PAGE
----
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At Lockstep, there’s not much we relish more than developing leaders of organisations that have a clear, daring and inspired sense of purpose. Purpose-based businesses tend to be more invigorated, creative and attractive to engaged, ‘woke’ talent and consumers alike. Not to mention that they are far more fun and meaningful to engage with.

However, I’ve begun to notice some undesirable impacts creep into organisations when the concept of purpose is misused or ill-thought-through. There are two you should watch out for which could have an undesirable and negative impact on your own system:

 Purpose as justification for poor business practice.

While working in my very first job at a university research institution, I was approached by the founder of an NPO who had designed a revolutionary concept for transforming education. I was wholly transfixed by his vision and passion so I jumped on board as a full-time educator with a gusto that (almost) matched his. When my family questioned the significant salary cut and absence of benefits I had agreed to, I spoke of the importance of purpose and meaning in my work (pre-empting the millennial anthem by at least 15 years). 

And, boy, was there purpose – everywhere we looked, in every student’s eyes, every moment of the day. However, after a while, I began to realise that the presence of so much purpose was eclipsing all other considerations. Employee wellbeing, sustainable and sensible growth, strong operational structures, personal career paths, consultative leadership and transparency (especially when the picture didn’t look good) were all subtly expected to bow down to the grand, transformative possibility of the venture. 

I joined as one of the biggest believers but after only a year I grew so sick and depleted (on many levels) that I resigned. While the venture had some extraordinary successes, it could not sustain itself and folded a few years later.

It may be true that there is more risk of this happening in the development sector, but we’ve worked closely with a couple of businesses that have exhibited similar, and counter-productive, patterns. 

If any of these subtle interpretations have crept into your system, it may be time to reconsider and carefully reframe the role that purpose is actually playing:

  • Support the purpose = individuals’ personal wellbeing and career ambition is less important.
  • Support the purpose = forget process or structures, just roll with it.
  • Support the purpose = don’t question too much.
  • Support the purpose = it’s ok for the leaders to bend some rules or exaggerate successes.
  • Support the purpose = don’t bring up bad news.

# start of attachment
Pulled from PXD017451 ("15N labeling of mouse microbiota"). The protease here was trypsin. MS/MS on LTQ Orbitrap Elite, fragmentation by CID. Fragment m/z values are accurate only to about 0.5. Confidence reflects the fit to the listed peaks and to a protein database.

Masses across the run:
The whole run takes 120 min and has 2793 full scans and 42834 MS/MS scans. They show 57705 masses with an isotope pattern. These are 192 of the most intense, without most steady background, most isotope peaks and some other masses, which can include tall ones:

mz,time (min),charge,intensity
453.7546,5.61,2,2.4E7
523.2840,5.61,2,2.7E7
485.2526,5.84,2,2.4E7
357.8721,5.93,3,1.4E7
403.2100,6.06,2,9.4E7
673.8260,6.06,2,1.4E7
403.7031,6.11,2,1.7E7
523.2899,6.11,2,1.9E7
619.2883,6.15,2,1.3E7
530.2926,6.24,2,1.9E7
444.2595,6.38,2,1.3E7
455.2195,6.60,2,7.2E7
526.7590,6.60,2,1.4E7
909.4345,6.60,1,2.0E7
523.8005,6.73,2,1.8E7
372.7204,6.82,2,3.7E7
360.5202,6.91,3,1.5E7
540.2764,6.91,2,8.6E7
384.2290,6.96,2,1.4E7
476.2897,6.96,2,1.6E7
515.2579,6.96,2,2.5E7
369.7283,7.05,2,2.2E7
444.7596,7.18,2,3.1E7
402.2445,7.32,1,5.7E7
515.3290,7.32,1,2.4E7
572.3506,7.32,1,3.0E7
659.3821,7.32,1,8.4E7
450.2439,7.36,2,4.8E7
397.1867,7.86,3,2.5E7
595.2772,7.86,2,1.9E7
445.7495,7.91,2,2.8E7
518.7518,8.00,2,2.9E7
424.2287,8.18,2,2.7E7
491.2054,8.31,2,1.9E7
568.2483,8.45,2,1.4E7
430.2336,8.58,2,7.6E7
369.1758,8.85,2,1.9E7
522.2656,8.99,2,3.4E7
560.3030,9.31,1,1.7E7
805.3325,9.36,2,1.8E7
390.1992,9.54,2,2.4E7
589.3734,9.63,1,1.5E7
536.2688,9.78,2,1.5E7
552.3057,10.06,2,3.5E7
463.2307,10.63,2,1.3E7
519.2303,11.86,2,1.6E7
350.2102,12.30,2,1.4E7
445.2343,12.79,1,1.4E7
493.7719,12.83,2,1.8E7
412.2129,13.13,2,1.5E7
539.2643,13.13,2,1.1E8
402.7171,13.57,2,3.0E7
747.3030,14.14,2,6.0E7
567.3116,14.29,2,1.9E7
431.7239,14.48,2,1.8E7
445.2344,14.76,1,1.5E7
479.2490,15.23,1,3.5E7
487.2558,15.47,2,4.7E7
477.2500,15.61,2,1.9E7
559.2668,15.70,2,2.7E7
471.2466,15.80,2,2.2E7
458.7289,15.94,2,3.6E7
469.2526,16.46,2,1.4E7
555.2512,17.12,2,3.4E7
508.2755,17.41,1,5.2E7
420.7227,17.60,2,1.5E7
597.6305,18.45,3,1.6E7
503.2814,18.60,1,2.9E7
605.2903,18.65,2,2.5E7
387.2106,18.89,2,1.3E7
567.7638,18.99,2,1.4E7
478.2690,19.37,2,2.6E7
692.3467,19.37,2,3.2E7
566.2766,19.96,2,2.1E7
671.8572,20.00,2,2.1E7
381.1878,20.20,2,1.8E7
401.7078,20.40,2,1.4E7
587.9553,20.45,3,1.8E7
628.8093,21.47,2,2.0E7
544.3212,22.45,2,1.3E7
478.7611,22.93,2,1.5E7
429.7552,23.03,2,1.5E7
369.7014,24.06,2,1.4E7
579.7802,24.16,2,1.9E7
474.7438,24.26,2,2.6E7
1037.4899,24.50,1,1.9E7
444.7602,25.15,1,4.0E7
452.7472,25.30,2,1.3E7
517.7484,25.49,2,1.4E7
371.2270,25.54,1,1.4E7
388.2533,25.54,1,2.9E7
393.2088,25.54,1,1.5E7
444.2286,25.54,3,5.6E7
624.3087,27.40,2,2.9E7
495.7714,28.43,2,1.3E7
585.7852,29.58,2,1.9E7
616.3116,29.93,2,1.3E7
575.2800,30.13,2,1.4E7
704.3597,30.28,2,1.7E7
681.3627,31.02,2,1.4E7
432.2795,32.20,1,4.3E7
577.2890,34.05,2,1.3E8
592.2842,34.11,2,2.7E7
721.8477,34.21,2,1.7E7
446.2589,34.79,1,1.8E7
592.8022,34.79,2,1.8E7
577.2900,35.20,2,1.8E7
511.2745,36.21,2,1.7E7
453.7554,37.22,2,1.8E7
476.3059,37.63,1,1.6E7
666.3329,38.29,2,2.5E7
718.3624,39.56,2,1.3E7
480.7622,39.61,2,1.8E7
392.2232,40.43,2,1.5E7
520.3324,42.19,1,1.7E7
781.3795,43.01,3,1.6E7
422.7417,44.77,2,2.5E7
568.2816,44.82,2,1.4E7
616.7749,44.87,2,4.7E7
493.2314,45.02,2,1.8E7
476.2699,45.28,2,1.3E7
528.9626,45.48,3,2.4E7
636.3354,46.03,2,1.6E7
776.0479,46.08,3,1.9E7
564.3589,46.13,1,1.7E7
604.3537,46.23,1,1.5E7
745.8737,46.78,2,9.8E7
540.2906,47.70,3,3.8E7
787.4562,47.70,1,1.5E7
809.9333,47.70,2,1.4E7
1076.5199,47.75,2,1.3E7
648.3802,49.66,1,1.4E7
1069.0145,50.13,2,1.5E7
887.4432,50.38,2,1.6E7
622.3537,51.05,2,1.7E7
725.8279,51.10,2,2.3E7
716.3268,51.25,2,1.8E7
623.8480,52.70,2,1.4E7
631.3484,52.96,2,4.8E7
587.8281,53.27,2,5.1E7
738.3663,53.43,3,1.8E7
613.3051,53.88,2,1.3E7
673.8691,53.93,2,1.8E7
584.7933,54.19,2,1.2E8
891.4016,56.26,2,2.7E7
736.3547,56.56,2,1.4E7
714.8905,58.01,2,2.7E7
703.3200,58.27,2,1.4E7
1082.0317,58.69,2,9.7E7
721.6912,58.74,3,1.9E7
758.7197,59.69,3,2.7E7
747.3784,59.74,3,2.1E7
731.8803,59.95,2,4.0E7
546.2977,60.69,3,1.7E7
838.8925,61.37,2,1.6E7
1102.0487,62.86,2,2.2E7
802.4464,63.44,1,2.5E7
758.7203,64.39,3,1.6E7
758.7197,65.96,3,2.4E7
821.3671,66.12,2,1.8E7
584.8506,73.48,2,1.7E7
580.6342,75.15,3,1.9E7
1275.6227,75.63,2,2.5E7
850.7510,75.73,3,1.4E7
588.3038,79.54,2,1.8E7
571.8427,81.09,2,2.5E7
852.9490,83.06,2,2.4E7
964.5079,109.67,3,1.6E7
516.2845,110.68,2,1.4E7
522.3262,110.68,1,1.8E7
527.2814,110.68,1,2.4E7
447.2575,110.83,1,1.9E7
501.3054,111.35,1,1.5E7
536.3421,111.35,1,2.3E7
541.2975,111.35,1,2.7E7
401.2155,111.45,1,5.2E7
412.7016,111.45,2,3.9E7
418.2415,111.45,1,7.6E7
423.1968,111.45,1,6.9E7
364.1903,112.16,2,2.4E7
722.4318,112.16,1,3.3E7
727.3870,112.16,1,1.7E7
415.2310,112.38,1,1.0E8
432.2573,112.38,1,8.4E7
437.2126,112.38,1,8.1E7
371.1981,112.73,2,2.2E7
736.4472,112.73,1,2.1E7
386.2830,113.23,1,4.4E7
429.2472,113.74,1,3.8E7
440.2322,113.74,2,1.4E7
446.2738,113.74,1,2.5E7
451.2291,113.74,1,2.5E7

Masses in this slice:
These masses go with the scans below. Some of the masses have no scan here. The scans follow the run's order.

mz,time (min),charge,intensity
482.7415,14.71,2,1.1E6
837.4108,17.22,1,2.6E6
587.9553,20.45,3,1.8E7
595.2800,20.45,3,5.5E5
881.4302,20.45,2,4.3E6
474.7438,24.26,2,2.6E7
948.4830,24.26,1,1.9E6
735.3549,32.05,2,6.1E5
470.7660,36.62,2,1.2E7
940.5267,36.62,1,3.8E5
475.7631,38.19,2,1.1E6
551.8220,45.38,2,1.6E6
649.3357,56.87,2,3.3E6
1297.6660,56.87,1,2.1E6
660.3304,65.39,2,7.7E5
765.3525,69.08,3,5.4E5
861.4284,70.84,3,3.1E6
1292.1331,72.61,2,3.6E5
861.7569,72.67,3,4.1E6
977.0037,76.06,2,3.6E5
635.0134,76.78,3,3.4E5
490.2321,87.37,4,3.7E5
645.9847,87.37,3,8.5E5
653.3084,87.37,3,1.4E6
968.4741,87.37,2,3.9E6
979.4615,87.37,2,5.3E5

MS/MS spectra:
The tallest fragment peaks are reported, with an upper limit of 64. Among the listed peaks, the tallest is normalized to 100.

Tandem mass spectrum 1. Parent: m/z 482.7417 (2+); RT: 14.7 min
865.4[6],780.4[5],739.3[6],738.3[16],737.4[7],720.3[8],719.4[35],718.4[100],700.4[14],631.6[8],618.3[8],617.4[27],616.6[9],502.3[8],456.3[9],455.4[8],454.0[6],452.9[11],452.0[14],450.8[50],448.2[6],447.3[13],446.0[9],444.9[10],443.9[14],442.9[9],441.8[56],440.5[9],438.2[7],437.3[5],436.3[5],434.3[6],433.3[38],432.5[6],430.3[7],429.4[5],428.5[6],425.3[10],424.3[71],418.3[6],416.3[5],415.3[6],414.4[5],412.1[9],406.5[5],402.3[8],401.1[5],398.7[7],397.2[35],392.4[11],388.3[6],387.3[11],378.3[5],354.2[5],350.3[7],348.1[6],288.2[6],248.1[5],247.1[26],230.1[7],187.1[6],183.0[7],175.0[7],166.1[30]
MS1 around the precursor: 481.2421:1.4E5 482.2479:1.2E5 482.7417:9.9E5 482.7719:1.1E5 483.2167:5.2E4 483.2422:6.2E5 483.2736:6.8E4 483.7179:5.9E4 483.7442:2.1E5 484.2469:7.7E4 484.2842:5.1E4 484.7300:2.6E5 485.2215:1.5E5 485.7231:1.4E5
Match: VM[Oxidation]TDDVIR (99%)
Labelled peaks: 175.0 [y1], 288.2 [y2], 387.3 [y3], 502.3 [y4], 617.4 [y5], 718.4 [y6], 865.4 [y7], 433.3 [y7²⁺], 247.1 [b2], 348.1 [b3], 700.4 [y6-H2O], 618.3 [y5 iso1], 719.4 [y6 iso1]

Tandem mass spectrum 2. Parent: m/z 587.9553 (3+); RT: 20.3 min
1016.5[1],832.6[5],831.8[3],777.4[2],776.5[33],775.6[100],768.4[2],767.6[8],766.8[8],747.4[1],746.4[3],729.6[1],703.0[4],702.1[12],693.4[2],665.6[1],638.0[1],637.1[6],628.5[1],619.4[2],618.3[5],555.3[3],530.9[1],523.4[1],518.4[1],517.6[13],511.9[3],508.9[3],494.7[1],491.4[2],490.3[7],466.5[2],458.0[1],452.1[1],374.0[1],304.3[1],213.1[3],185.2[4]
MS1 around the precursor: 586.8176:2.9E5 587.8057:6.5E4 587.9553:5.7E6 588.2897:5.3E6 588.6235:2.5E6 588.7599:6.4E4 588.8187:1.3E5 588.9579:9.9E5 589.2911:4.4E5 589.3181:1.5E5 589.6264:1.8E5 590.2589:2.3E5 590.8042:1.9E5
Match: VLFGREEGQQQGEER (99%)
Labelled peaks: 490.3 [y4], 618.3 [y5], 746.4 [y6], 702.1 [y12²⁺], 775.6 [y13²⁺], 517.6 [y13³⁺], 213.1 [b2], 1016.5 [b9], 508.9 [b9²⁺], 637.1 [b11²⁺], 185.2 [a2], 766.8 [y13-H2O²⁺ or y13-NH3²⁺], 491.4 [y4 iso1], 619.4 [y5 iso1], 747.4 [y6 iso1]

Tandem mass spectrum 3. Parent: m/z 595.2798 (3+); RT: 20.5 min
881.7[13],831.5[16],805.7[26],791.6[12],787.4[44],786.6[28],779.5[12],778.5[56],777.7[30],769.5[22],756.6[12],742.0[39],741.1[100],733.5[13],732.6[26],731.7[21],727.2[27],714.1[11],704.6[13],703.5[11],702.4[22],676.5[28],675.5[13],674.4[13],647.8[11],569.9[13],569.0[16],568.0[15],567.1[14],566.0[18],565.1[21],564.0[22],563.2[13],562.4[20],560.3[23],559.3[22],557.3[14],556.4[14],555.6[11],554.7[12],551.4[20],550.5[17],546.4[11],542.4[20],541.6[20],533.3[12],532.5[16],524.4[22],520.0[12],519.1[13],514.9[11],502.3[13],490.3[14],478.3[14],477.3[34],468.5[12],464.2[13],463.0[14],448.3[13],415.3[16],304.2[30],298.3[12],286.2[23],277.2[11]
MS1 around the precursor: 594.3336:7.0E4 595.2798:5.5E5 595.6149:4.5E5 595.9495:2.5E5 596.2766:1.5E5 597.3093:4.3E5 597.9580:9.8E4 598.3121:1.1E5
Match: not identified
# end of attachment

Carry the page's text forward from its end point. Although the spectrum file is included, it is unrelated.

• Support the purpose = don’t slow us down or get in the way.

 Purpose as justification for exclusion.

‘’If they can’t get on board with where the train is going, they should disembark’’, I recently heard a CEO saying. 

It’s true that an employee who is clearly misaligned with the purpose of the business will find it difficult to be enthusiastic, high performing or a great team player. But I think we should be careful about creating yet another potential category of exclusion in this way. 

It takes time, repetition and patience (usually much more than you think) to get employees to properly understand and align with an organisation’s purpose, especially if it’s a new idea. Some people take to it easily, others remain uncertain and questioning for longer than convenient. 

There may well be a few passengers that need to disembark the train but let’s invest generously and patiently in bringing people on board so that, as far as possible, purpose is used as a uniting force rather than as an exclusionary one.

When we work with the leaders of a system, here are some of the questions we ask about the organisation’s relationship to purpose:

  1. If there is a defined purpose for the business, has it been articulated in one, powerful, clear sentence?
  2. Where is this visible to staff and to other stakeholders?
  3. How does the leadership reinforce and remind the system of this purpose? (Hint: this has to be done repeatedly)
  4. How inclusive was the process of defining the purpose? Whose voice was left out and what are the consequences of that?
  5. Who might be ‘anti’ this purpose and why? How can we learn and become more balanced by integrating the perspectives of the naysayers?
  6. What might unintentionally be neglected or undervalued as we drive our purpose?
  7. Is there a balance in this business between the pursuits of the individual (remuneration, career ambition, stability etc) and the pursuits of the collective (the purpose)?

We recognise that questioning the actual (as opposed to idealised) effects of purpose is a new and possibly uncomfortable conversation for many leaders. Helping with tough conversations and a deeper connection to personal and organisational purpose is a key element of our work. 

Reach out to us at leadership@lockstep.co.za  if you would like to start the conversation. 

Angela Deutschmann

Angela Deutschmann

Angela Deutschmann is a Senior Associate and Head of the Enneagram Practice at Lockstep. Angela focuses on co-facilitating leadership retreats, coaching senior clients and contributing to the personal development aspects of the leadership programmes. Having left the corporate world at age 29, Angela devoted herself to building a practice of intimate and cutting-edge personal development. She has thirteen years’ experience of being an intuitive coach, workshop leader, facilitator, and speaker – with the intent on building bridges between doing and being; performance and presence.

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